Final Report of Air Asia Crash Leaves Questions on Pilot Ability

The final report into Indonesia’s Air Asia Flight QZ8501 from Surabaya, Indonesia to Singapore highlighted a lack of “decisive” control from the aircraft’s captain as the reason to why the Airbus A320-200 stalled 11 miles over the Java Sea.

The crash occurred on December 28, 2014, around five years after the Air France AF447 accident, which left the entire industry stunned after the report highlighted the highly experienced crew was unaware that their aircraft was in a stall.

On December 1, 2015, Indonesia’s NTSC realized their final report showed the contributing factors to the crash.

It was discovered that the cracking of a solder joint on a piece of electrical equipment connected with the Rudder Travel Limiter Unit, or RTLU, resulted in a loss of electrical continuity and led to the RTLU failure. This failure occurred four times during the flight. Following the first three failures, in accordance with the Electronic Centralized Aircraft Monitor messages, the crew worked relevant checklists to resolve the issue, which included the resetting of the circuit-breakers. The investigators highlighted that some of the circuit-breakers, including the ones that directly affect the aircraft’s autopilot system, could only be reached by a crew member outside of their seat.

Following the circuit-breaker reset, the autopilot disengaged and led to a sudden roll. The pilot flying, the first officer, had taken 9 seconds to react to the unusual attitude and attempted to correct the roll with strong control inputs to the side-stick. Such movements included the side-stick being pulled back, pulling their aircraft’s nose up, and initiating a climb. Following the climb, the airspeed quickly decayed and the aircraft entered a stall. The flight data recorder featured a control input from the captain’s side-stick only after the stall warning had sounded twice. More so, the cockpit voice recorder revealed that no control “handover” was verbally exchanged between the first officer and the captain, but the conversation between the two indicated that the captain assumed the role with no formal announcement.

Following this confusion over who was in control, the captain was pushing the side-stick forward, to lower the nose and recover from the stall, while on the other hand, the first officer was pulling the side-stick back to raise the nose. Because Airbus’ flight-control logic acted on the sum of two side-stick inputs, both crew members’ actions were effectively cancelling each other’s out. The captain did not activate the priority mechanism, which would have given his side-stick absolute control of the aircraft. The mechanism requires the captain to hold down the take-over button for at least 40 seconds, but the FDR showed that the captain’s button was pushed twice, for a period of 2 seconds and 5 seconds respectively.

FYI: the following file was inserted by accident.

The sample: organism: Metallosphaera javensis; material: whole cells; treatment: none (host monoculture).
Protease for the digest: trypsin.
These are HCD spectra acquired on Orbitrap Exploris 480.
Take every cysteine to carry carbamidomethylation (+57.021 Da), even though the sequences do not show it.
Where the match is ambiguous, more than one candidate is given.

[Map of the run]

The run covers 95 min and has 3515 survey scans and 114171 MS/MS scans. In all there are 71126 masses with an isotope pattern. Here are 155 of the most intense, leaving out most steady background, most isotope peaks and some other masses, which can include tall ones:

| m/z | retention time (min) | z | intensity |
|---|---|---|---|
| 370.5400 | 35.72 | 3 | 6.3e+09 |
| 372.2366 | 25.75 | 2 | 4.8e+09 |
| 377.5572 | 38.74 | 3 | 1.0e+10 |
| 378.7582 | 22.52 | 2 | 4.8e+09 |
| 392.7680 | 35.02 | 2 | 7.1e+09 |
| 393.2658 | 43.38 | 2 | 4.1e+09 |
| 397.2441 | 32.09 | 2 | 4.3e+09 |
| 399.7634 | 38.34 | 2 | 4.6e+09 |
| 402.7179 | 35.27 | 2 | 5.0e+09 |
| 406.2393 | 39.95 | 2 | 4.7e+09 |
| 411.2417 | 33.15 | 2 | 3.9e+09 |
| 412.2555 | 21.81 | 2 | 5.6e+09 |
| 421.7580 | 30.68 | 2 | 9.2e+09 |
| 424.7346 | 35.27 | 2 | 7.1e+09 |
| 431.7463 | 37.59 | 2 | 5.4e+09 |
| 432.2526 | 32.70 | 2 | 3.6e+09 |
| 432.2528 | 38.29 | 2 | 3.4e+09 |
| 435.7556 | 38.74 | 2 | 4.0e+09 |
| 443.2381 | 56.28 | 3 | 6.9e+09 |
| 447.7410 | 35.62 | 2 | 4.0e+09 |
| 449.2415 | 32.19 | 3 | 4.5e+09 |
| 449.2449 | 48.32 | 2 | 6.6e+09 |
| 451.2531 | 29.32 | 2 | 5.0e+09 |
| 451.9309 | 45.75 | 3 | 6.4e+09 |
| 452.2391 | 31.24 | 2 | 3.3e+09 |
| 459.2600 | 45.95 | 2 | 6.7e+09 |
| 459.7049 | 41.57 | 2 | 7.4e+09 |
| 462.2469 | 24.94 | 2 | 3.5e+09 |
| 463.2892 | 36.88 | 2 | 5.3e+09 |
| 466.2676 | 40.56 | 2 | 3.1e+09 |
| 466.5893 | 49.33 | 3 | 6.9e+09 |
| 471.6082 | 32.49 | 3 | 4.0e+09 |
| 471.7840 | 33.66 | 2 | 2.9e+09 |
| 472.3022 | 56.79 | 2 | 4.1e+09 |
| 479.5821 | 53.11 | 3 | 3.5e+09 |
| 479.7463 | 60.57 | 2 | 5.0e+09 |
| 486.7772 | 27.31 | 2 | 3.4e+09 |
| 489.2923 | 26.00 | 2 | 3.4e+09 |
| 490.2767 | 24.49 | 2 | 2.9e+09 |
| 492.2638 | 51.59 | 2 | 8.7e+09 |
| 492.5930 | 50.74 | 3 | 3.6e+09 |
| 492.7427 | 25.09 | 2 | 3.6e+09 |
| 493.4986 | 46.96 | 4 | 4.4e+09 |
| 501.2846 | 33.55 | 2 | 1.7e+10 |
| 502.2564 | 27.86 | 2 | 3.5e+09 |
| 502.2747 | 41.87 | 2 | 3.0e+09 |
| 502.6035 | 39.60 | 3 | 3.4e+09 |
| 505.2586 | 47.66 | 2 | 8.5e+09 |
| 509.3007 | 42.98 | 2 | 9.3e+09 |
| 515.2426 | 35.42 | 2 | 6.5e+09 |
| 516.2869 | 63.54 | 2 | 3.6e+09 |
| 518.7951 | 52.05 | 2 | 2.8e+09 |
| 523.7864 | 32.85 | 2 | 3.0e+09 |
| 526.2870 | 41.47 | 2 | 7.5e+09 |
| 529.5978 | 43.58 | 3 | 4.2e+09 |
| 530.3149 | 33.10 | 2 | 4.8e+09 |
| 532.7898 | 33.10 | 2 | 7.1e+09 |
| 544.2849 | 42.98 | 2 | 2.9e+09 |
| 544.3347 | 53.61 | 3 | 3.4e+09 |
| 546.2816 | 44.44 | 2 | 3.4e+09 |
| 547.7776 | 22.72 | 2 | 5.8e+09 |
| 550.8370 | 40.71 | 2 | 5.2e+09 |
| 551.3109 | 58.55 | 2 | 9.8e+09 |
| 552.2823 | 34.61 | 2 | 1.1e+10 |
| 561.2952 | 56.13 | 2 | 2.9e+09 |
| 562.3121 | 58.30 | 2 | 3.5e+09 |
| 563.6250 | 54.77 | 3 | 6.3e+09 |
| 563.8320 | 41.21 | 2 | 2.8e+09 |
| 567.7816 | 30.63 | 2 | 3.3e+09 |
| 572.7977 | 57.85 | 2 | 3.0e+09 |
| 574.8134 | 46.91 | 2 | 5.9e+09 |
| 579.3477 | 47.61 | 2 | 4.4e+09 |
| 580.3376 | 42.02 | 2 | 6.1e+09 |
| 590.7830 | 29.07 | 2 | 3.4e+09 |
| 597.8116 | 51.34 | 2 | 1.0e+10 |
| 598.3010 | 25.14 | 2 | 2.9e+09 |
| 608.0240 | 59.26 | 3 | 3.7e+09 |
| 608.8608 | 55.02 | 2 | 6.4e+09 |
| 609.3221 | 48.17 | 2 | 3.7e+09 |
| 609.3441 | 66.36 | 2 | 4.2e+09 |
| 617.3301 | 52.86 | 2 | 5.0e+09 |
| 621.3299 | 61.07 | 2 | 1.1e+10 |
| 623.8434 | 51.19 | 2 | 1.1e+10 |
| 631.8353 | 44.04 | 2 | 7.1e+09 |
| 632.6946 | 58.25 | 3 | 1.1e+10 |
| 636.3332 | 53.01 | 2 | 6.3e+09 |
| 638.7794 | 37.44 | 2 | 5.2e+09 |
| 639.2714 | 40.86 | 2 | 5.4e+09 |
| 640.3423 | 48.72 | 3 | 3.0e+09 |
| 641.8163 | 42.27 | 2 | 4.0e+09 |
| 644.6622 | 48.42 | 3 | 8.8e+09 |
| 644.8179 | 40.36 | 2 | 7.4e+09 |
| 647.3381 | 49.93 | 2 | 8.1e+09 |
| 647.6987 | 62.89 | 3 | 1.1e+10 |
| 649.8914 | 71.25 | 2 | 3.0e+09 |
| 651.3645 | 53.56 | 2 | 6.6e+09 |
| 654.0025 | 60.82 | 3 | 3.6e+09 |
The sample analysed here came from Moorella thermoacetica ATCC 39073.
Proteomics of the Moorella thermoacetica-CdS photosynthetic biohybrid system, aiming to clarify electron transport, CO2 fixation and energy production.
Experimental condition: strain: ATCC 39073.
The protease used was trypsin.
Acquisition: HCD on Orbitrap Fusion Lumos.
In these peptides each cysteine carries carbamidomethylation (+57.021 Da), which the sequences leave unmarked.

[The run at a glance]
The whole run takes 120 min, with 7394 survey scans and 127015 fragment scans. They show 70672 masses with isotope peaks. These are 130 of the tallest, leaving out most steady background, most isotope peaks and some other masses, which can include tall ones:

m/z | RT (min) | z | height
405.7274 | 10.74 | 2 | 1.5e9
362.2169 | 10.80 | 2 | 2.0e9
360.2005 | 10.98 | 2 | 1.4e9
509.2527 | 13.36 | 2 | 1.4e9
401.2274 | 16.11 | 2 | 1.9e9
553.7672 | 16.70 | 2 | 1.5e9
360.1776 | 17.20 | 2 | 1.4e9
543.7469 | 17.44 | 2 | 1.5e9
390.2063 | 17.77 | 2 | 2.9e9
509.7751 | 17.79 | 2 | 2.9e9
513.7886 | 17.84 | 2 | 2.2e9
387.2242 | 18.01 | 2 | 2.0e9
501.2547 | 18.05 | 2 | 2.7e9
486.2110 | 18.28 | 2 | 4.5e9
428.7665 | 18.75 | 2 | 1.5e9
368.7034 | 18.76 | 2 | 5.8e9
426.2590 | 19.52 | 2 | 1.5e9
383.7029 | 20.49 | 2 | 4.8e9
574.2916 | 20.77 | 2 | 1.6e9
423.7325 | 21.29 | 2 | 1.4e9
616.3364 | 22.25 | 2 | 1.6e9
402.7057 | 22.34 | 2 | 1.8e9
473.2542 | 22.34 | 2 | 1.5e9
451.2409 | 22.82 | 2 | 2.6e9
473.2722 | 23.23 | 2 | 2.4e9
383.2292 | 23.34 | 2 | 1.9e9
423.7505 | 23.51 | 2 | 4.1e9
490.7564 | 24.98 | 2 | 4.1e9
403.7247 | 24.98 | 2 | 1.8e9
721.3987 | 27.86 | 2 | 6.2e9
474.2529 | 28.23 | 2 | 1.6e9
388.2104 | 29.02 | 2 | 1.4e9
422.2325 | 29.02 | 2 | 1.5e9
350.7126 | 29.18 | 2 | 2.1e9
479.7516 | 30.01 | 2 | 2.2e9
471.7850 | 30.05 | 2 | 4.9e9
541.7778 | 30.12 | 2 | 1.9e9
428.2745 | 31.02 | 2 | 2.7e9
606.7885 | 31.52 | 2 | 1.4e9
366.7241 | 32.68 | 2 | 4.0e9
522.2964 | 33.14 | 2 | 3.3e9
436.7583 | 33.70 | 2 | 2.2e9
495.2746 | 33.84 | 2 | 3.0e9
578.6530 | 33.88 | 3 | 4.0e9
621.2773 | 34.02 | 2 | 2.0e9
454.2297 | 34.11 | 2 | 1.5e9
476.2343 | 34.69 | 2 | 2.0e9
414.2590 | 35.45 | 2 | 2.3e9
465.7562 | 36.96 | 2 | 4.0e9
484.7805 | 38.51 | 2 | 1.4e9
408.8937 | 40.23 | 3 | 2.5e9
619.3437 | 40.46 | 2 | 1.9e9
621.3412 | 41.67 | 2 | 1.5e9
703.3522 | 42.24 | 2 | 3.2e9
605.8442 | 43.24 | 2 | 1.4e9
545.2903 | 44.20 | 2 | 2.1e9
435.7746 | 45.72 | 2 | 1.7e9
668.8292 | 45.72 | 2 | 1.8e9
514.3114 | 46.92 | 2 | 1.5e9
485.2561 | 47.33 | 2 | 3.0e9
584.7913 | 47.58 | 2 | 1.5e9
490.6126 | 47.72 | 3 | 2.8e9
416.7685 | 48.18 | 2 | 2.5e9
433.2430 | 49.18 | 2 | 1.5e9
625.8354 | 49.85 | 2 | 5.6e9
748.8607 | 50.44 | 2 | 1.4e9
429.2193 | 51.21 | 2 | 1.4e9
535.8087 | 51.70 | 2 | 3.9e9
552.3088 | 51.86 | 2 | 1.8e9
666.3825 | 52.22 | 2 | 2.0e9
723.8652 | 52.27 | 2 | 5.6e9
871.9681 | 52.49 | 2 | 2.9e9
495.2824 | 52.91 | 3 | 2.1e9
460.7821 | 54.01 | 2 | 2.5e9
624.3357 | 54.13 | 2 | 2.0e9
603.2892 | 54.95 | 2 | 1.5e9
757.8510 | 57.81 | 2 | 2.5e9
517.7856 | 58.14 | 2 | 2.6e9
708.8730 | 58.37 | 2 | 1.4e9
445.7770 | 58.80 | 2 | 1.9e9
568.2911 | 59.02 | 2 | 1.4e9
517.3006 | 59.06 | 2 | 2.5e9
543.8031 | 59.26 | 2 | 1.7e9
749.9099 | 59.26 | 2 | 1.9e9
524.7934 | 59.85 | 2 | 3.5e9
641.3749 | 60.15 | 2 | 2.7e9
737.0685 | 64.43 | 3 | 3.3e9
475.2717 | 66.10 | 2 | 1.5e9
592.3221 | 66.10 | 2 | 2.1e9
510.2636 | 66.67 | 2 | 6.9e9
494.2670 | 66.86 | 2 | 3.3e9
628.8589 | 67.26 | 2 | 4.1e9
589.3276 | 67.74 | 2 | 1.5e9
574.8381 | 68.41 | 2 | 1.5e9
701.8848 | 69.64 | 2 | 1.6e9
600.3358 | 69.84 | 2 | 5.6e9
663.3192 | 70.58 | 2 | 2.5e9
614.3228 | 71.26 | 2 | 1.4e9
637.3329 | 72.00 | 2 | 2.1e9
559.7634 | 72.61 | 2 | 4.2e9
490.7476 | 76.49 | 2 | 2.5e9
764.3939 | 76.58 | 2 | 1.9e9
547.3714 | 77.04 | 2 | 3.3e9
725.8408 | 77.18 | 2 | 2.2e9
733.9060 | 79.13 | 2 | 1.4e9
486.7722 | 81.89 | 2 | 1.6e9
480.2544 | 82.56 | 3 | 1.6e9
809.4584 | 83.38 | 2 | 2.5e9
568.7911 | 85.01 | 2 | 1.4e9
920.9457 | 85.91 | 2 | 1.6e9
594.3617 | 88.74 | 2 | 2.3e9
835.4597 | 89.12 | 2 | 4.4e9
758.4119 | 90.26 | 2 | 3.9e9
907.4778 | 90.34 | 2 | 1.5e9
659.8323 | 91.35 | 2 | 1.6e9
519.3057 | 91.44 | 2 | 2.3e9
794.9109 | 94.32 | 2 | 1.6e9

From the flying perspective, these events highlight, again, that as well as a lack of proper communication between the crew, the airmanship of neither crew was good enough to overcome the problem they were presented with. Airplanes fly on the autopilot systems for hours at a time, which is entrusted with the delicate balancing act of handling the airplane at such cruise altitudes and speeds. Yet when it comes to basic flying skills, as seen with the AF447 flight, the crew were unable to recover from the basic stall.

Pilots are trained from all stages of licences about the stall and the recovery. It is a legal minimum that two hours of stalling is acquired for the EASA Private Pilots Licence, for example. At Commercial Pilot Licence level, stalling is practiced over and over again, and not just the basic stall. Stalling with full flap, as well as with approach flap in a banked aircraft, are also practiced, with the basic recovery of lowering the nose, applying power and reducing height loss: the fundamental skill of recovering from a stall.

Following AF447, flight schools have tweaked their syllabuses to include more stall training as well as unusual attitude recovery.  There is not much more teaching that can be done to prevent such disasters happening again, yet, we are here with the same fundamental cause to the crash as we saw with AF447 five years ago.

James Dinsdale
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James Dinsdale

James is a keen aviation enthusiast from the United Kingdom. He has been flying since the age of 13 and today, aged 21, flies the Airbus A319/320 series for one of Europe's largest airlines.
James Dinsdale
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